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Two faculty members in Pitt's School of Pharmacy have been elected 2022 fellows of the American Association for the Advancement of Science (AAAS).
Donna Huryn and Wen Xie, both professors of pharmaceutical sciences, are among 506 scientists, engineers and innovators who were recognized in 2022 for their contributions to science and society. They join 212 fellows from the University of Pittsburgh who have received the prestigious award since its inception in 1874.
“We are exceptionally proud of Huryn and Xie for receiving this prestigious recognition. Both are gifted scientists and accomplished faculty who are extremely deserving of this honor,” said Amy Seybert, dean of the School of Pharmacy and professor of pharmacy and therapeutics. “Pitt Pharmacy’s legacy of excellence continues to advance as evidenced by these esteemed scientific recognitions through AAAS.”
A medicinal and organic chemist, Donna Huryn spent almost 20 years in the pharmaceutical industry helping develop new drugs for HIV, cancer and other disorders, before switching to academia to work on translational research projects. Now, as a professor in the Department of Pharmaceutical Sciences, she focuses on designing and synthesizing small molecules as tools to interrogate novel biology and as drug discovery starting points that target conditions with unmet medical needs, including acute kidney injury, cancer and rare neurological diseases.
Huryn is passionate about teaching and mentoring students, and she co-founded the Empowering Women in Organic Chemistry conference to support female chemists in the traditionally male-dominated field. She is a fellow of the American Chemical Society (ACS) and has been awarded the ACS Philadelphia Section Award and the Philadelphia Chapter of the Association for Women in Science Lifetime Achievement Award, among other honors.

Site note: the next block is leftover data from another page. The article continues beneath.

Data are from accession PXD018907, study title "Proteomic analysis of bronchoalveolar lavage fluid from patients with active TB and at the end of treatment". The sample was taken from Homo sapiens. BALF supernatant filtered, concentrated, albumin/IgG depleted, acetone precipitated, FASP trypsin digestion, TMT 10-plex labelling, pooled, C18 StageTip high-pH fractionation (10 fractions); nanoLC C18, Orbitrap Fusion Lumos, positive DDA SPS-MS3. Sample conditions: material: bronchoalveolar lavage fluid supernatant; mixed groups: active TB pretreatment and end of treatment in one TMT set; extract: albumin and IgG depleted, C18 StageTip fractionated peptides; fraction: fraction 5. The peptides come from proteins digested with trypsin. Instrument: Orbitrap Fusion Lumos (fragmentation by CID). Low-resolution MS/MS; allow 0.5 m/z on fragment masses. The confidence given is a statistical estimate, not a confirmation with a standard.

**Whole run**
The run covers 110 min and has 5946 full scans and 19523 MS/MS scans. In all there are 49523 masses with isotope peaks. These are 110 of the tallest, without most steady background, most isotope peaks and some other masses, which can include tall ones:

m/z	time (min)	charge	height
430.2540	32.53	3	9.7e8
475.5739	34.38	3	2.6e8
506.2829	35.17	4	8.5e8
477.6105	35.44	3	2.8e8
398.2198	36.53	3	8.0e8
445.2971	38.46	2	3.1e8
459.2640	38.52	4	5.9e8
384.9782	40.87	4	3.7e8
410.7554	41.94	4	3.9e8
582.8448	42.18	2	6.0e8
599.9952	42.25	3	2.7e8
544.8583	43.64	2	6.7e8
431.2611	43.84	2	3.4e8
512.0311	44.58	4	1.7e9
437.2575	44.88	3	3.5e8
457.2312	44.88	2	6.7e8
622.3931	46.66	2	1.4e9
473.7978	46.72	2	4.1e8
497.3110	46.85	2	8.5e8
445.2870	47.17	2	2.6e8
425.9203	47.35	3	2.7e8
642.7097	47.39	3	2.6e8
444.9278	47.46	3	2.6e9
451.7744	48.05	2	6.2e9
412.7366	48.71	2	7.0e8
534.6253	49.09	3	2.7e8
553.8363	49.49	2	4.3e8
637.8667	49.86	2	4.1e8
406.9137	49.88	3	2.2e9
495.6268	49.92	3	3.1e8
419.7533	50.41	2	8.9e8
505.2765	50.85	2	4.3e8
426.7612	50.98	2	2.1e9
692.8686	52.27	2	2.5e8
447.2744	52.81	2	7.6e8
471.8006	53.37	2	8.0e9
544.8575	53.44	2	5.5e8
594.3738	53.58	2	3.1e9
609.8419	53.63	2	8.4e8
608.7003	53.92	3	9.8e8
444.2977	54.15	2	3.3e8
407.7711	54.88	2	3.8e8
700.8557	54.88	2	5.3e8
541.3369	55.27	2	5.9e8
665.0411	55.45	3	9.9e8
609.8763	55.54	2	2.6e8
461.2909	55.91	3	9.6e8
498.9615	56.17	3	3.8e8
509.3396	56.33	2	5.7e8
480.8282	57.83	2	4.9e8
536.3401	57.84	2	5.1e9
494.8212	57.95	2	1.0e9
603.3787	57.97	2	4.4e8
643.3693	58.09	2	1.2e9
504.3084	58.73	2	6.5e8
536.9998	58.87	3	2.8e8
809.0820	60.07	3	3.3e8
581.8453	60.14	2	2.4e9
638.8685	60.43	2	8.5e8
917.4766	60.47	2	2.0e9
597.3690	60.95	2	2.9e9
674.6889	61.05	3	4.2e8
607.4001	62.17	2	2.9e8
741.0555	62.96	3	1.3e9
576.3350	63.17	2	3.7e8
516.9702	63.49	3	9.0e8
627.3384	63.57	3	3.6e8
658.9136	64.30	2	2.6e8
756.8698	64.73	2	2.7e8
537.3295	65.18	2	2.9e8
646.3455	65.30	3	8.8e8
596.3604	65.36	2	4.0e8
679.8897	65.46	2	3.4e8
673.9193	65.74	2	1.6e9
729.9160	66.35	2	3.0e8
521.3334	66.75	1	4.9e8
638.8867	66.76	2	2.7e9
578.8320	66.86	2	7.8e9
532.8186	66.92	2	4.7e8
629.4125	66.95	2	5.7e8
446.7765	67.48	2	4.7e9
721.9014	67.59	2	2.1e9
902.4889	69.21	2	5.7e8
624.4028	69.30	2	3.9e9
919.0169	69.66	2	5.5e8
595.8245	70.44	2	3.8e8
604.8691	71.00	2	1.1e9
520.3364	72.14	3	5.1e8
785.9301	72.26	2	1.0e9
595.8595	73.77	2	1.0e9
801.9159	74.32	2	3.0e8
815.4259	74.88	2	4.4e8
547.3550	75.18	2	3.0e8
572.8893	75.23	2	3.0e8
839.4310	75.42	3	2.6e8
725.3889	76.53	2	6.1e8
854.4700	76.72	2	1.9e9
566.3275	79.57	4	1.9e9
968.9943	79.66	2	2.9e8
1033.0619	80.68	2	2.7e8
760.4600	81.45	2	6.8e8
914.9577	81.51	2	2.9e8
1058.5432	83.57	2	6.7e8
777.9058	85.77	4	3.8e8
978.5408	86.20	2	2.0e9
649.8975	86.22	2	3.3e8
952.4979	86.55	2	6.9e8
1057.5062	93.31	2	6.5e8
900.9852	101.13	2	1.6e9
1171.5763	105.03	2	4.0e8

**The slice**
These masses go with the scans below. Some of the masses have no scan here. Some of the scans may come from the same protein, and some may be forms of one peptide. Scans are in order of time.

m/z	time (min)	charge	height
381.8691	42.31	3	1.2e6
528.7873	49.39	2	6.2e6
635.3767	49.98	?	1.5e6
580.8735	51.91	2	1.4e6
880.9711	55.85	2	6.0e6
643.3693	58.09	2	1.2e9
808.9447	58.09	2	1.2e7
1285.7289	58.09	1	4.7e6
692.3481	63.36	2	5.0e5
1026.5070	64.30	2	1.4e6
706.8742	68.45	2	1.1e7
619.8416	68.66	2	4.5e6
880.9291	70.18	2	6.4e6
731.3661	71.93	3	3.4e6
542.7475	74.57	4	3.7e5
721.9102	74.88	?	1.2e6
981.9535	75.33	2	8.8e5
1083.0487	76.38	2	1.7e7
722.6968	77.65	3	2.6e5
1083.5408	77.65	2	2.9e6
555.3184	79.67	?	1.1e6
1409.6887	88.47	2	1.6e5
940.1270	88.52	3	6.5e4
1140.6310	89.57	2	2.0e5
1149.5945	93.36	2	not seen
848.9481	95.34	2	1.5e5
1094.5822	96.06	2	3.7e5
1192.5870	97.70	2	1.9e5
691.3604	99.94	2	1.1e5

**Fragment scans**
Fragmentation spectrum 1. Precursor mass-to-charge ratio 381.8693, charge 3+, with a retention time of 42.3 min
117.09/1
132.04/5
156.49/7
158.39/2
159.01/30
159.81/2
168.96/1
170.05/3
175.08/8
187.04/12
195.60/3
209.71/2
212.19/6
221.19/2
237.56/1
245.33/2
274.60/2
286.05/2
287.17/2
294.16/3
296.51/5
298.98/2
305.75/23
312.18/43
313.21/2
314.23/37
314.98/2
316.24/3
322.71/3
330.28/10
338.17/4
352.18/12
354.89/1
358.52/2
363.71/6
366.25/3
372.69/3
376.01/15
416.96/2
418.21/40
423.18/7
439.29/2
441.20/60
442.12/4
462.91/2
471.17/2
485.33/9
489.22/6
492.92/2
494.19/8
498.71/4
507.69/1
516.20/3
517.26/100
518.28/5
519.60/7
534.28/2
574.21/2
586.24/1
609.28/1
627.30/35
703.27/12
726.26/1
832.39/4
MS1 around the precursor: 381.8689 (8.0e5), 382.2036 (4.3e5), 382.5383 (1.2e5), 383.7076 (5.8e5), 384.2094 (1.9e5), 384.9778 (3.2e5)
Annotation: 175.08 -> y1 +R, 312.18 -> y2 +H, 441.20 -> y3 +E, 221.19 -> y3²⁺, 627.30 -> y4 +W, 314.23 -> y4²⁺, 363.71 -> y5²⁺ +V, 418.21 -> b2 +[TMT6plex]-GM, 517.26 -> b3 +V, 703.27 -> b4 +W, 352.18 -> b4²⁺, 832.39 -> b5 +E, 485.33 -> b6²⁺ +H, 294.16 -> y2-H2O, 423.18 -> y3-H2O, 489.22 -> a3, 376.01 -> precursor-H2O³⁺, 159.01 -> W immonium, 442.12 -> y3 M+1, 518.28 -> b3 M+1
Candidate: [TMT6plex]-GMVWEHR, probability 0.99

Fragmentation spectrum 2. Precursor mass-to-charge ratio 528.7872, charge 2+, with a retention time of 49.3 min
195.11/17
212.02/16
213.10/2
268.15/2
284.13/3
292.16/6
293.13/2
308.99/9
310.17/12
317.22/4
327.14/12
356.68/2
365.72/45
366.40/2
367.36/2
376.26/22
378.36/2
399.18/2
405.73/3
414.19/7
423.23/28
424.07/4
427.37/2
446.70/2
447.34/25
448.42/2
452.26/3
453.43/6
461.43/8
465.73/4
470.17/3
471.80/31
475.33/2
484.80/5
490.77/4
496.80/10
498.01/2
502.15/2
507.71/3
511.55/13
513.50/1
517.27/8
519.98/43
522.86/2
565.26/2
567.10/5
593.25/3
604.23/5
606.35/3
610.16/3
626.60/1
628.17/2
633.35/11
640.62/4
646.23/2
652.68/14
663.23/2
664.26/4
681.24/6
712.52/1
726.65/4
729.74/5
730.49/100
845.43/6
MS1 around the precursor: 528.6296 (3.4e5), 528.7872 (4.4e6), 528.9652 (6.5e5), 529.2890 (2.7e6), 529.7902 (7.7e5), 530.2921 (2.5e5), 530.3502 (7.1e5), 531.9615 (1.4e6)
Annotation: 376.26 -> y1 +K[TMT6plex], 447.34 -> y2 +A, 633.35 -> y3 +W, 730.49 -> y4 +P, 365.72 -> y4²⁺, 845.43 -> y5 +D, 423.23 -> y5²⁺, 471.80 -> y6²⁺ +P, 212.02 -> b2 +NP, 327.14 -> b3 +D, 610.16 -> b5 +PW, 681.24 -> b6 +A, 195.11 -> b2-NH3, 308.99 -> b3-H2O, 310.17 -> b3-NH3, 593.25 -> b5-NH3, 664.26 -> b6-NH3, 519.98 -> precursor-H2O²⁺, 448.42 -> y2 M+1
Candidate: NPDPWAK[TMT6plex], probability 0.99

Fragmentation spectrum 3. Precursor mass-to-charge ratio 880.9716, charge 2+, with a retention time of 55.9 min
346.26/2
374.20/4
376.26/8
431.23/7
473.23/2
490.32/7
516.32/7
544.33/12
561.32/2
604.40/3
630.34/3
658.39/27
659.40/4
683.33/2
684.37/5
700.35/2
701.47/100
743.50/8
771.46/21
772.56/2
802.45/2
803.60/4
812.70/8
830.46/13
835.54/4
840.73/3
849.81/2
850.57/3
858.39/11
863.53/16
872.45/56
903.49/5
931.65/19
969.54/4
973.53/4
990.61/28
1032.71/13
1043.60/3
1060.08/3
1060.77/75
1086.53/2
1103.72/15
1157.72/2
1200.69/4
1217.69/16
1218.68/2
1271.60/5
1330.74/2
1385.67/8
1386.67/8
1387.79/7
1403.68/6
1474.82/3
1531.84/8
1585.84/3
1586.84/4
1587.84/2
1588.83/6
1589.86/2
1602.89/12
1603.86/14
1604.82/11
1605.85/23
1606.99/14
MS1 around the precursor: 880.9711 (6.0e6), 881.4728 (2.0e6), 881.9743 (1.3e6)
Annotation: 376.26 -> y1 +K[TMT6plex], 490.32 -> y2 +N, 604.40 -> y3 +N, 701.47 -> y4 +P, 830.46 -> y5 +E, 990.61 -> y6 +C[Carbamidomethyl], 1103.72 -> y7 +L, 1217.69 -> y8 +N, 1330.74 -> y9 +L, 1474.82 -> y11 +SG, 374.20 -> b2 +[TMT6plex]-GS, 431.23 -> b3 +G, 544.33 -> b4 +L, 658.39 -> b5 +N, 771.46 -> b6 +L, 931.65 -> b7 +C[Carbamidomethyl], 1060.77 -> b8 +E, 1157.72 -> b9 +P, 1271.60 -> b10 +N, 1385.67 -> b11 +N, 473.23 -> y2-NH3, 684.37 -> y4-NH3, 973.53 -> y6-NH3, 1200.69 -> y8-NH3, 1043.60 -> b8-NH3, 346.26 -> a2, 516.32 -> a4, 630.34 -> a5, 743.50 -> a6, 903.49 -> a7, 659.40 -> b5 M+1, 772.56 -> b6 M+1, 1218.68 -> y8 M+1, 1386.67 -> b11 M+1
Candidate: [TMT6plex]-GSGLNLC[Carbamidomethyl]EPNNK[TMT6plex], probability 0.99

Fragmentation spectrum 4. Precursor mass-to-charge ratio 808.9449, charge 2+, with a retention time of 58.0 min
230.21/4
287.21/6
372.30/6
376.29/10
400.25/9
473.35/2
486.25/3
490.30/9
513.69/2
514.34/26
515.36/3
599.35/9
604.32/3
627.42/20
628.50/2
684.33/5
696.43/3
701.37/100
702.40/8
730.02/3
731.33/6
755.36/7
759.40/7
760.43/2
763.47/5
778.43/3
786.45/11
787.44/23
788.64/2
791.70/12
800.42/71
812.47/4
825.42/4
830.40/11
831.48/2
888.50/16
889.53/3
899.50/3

Wen Xie, professor and Joseph Koslow Endowed Chair of Pharmaceutical Sciences, didn’t set out to be a pharmacy researcher. As a PhD student, he studied genes that regulate cancer. It was during his postdoctoral fellowship at the Salk Institute for Biological Studies in La Jolla, California, that Xie discovered the scientific field that has defined his career. Xie studies proteins called nuclear receptors, which regulate cellular processes and metabolism of drugs and environmental chemicals. His research has implications for defining drug targets and developing new therapies for diseases such as liver fibrosis and cancer, understanding drug interactions, and personalizing therapies and drug doses in patients.
Xie, who joined Pitt in 2002, has published more than 200 scientific papers during his career and holds numerous awards, including the University of Pittsburgh Chancellor’s Distinguished Research Award. His work has been continuously supported by the National Institutes of Health, including a recent eight-year National Institute of Environmental Health Sciences’ Revolutionizing Innovative, Visionary Environmental Health Research (RIVER) R35 Award. Xie said he is dedicated to mentoring students and is enthusiastic about training the next generation of scientists.
— Asher Jones